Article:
Spearfishing in Bermuda
What to expect
Spear Fishing in Bermuda is becoming increasingly popular. Many locals have been diving for the large fishes for decades. After all Bermuda water is home for the largest rockfish in the world and that too in plenty. One of the great water areas for spearfishing in Bermuda is the Argus Bank which is about 25 miles off the western end of the island. The water here is over 200 feet deep. There are of course several other offshore reef areas that are equally great.
The calm and warm deep blue waters in the reef areas that are not too far away from the shoreline, are ideal for such spearfishing. Some of the target fish includes hog fish, snapper, porgies, jack, groupers and rock fish. There are also lots of white and blue Marlins in Bermuda waters. You will also get lobsters during September to March. However spearfishing lobsters is prohibited in Bermuda.
During the Marine Locker Annual Spearfishing event, Bermuda first broke the word spearfishing record when Graham Cooper landed an 84 pound black grouper in April 2011. However, in couple of months the record was broken in Mexico. It has been again brought back to Bermuda by Craig Copik who landed an 87.3 pound rockfish in 2012.
As you go out to the deep water and dive, you can in fact see around 15 to 20 rockfish of large sizes in a day. Such has been the population of the large fish in Bermuda waters. However there are several restrictions of Spearfishing in Bermuda.
One needs a license from Bermuda's Department of Environment and Natural Resources License Office which is located at Botanical Gardens, 169 South Road, Paget. Phone: (441) 236-4201. Presently this license is issued only to residents of Bermuda and not to foreigners. The license fee is $130. The license is issued with a validity up to August 31st every year. There is a license application form which needs to be filled up and you can find that form online here.
Those who are already holding spearfishing license, they need to submit their spearfishing activities (statistics) at the end of every month. Unless the previous statistics are submitted, a new license won't be issued.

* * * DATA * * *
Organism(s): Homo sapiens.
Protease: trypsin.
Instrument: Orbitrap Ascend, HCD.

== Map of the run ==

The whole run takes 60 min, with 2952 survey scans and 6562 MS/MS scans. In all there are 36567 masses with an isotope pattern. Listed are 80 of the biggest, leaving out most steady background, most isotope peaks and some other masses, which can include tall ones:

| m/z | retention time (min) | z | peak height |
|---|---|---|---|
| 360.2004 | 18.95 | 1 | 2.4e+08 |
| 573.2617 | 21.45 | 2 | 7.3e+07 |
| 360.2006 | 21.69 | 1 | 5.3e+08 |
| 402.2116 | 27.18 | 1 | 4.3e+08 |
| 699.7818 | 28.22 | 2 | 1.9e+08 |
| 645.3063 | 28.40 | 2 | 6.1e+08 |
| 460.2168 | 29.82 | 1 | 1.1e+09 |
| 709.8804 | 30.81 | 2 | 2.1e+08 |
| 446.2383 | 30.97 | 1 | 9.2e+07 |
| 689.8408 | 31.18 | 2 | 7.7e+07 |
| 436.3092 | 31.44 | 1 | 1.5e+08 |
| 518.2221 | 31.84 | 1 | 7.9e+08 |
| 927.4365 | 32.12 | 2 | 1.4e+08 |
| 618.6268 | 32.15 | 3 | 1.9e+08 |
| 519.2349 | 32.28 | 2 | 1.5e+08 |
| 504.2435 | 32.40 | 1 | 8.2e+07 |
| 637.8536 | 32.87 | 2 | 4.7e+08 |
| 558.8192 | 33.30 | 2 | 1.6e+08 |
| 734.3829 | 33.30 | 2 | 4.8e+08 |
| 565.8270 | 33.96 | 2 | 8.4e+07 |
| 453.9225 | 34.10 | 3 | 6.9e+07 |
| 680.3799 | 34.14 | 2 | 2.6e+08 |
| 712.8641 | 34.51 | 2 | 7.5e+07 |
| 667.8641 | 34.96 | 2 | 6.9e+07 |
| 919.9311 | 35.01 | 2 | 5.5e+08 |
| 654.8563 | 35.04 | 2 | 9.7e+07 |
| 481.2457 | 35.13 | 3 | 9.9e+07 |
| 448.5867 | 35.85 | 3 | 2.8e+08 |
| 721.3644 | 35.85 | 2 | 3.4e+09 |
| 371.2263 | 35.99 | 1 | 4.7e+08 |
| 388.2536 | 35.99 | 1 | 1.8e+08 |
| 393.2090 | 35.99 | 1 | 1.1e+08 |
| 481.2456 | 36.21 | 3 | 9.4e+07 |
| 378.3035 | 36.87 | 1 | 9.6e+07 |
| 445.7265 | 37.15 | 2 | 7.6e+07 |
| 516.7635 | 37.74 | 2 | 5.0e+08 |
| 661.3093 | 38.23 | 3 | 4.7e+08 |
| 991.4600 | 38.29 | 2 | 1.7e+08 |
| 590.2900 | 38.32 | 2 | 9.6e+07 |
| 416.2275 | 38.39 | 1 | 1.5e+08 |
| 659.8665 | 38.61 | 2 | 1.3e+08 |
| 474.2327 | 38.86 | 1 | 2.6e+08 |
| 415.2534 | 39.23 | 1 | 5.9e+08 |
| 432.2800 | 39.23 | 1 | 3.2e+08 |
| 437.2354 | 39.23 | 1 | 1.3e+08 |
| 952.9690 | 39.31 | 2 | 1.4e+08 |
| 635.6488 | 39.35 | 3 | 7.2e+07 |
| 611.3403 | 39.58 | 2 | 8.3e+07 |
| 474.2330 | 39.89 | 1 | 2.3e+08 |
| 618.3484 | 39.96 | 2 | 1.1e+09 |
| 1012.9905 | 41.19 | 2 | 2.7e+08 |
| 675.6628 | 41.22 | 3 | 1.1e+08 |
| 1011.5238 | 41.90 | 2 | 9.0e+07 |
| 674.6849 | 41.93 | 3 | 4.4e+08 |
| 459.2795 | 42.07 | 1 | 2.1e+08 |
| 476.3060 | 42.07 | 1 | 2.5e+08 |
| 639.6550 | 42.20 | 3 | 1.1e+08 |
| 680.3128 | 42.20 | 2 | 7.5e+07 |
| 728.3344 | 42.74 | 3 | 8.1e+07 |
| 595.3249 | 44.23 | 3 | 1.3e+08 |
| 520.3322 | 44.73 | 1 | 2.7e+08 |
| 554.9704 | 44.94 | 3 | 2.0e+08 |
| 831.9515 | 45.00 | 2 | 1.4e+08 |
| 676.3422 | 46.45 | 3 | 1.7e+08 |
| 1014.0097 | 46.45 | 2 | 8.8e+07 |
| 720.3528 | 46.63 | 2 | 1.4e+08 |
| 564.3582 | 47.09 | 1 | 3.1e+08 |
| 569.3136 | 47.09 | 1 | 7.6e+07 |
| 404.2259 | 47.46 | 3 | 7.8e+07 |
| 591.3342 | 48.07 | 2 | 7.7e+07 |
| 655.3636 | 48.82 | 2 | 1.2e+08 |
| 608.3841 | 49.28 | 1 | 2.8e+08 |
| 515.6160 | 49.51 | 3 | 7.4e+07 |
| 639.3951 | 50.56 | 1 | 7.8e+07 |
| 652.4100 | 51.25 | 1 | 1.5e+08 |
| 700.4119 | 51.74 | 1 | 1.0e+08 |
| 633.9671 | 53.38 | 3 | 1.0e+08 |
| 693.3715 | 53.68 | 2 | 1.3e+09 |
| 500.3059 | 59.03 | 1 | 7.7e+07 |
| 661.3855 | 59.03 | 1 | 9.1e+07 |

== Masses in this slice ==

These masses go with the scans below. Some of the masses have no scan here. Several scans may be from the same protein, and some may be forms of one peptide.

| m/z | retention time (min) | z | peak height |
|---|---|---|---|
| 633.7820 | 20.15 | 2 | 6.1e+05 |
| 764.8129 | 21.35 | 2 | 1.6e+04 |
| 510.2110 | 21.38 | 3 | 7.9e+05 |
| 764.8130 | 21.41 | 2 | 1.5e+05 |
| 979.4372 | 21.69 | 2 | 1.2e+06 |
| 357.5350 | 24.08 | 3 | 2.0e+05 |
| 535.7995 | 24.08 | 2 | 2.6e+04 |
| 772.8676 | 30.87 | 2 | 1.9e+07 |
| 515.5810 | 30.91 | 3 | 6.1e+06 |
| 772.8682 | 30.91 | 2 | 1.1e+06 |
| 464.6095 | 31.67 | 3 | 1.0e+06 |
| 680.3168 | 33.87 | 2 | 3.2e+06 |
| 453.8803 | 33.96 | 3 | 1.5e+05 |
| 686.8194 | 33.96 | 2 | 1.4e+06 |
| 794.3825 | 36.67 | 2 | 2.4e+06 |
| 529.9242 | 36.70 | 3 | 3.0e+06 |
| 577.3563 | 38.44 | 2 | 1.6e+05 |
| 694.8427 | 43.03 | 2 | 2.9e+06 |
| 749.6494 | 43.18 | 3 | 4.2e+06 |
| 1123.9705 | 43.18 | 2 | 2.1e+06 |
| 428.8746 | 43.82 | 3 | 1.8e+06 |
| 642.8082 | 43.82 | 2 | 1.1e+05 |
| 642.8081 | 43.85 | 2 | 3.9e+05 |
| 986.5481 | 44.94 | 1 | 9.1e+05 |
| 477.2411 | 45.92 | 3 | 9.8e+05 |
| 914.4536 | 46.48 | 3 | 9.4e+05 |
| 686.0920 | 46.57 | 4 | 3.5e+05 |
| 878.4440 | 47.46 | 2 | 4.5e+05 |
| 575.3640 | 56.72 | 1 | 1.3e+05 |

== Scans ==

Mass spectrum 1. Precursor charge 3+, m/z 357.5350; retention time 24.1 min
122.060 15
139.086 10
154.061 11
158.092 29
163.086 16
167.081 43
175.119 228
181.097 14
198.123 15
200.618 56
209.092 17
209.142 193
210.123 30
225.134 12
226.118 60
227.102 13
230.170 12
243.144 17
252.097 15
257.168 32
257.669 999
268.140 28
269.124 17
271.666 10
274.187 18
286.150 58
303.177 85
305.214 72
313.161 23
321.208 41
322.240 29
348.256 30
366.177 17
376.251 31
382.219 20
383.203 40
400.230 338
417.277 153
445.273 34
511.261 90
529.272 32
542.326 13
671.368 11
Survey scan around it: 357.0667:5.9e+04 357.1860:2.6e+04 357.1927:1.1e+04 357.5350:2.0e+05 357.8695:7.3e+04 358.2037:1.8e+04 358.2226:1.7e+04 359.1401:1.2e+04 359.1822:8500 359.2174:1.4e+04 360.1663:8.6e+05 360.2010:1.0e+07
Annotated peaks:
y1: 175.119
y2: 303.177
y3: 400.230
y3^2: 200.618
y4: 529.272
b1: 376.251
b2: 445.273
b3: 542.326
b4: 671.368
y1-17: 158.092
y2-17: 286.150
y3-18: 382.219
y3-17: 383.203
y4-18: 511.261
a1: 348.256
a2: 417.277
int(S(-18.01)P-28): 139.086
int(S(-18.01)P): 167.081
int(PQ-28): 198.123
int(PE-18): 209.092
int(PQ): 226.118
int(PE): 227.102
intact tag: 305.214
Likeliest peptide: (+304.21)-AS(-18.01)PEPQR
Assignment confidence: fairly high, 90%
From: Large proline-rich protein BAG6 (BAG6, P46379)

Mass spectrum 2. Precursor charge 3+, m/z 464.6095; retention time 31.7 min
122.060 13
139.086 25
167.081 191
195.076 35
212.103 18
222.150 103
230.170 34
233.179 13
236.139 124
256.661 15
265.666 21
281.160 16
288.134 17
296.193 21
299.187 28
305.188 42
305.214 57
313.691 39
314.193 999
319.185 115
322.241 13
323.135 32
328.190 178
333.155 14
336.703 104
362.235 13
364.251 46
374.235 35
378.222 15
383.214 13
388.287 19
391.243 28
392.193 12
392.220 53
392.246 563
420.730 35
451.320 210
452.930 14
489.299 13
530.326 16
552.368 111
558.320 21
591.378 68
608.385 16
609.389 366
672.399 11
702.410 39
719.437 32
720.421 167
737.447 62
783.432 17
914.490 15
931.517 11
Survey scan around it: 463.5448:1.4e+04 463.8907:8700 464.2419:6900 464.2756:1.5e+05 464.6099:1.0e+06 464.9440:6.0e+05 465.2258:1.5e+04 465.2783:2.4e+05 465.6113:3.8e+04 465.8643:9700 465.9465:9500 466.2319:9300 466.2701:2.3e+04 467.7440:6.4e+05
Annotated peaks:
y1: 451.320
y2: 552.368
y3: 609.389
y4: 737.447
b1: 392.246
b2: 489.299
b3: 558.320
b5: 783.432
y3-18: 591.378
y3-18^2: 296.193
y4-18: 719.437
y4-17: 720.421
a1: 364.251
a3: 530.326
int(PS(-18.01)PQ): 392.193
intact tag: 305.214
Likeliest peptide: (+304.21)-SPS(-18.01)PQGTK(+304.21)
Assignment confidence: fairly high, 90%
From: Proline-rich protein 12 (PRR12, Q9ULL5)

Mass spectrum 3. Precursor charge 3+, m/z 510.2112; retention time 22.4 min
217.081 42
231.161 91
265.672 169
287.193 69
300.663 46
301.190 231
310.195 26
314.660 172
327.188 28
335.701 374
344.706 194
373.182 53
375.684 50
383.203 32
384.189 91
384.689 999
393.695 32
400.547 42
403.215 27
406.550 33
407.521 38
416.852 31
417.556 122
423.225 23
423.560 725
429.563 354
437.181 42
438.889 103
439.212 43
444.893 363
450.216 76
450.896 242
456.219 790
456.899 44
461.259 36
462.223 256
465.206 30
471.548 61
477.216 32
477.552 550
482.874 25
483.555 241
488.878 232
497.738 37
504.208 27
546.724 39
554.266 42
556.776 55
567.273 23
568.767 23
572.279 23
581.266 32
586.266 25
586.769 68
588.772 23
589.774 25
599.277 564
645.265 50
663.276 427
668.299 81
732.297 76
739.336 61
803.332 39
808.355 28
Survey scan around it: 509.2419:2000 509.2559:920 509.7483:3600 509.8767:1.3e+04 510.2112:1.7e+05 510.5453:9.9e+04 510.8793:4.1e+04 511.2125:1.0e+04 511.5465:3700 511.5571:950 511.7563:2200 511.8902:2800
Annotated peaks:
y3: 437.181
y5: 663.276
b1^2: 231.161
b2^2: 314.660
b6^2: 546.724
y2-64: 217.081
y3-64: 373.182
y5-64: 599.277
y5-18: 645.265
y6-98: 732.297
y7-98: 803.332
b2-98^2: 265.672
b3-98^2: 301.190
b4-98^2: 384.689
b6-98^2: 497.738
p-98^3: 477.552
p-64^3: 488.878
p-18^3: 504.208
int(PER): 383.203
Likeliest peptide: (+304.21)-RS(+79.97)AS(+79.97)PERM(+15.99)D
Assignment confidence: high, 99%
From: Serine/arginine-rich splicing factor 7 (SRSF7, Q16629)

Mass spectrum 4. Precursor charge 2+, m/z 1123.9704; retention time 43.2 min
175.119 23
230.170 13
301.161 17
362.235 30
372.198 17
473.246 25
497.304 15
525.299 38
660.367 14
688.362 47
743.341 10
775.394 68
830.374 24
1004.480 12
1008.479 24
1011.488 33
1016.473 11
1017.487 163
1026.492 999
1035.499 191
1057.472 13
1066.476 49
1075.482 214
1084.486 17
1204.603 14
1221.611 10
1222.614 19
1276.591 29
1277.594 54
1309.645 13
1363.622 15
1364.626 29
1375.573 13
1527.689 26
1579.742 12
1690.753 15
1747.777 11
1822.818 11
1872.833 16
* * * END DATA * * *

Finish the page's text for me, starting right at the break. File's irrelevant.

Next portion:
One can not use scuba diving gears or any other breathing apparatus while diving for spearfishing in Bermuda waters. So it is important that the divers have ability to free-dive without any gears and hold the breath for several minutes under the water. Many local divers of Bermuda have undergone diving skills training from representatives of Freediving International. Several of them are able to now dive to a depth of 100 feet in one breath.
However there are also major risks associated with free diving. One can collapse if one is trying to hold the breath for too long. Copik, the record holder of Spearfishing from Bermuda has been able to dive up to 116 feet and hold his breath for about 5 minutes.
It is illegal to spearfish within one mile of Bermuda's shoreline or a protected water area such as the North Rock Reefs. So it is illegal to spearfish in the harbors, bays or on the south shore.
Spear guns or Hawaiian slings are not allowed in Bermuda. Poles are allowed but with certain restrictions. For example, one can catch and take away only up to 2 fishes of any one species per day, and the speared fish can not be sold. Additionally you can not spearfish lobsters.
Visitors' Reviews and Comments
Francois St-Denis (April 2017)
Good day to you from Canada, I've read that only Bermuda residents can buy a spearfishing license. How does it work for a tourist like me visiting for 2 week period at the end of July of this year? Can I use one from a resident that take me on his boat?
Raj (bermuda-attractions.com) April 2017
Hi, yes Spearfishing license is issued only to residents of Bermuda. While as a visitor you are not allowed to spearfish independently, you may be able to join a Bermudian with a license. I suggest you contact the fisheries wardens on 705-3474 or 293-5600, or send an e-mail to [email protected]
to get the details.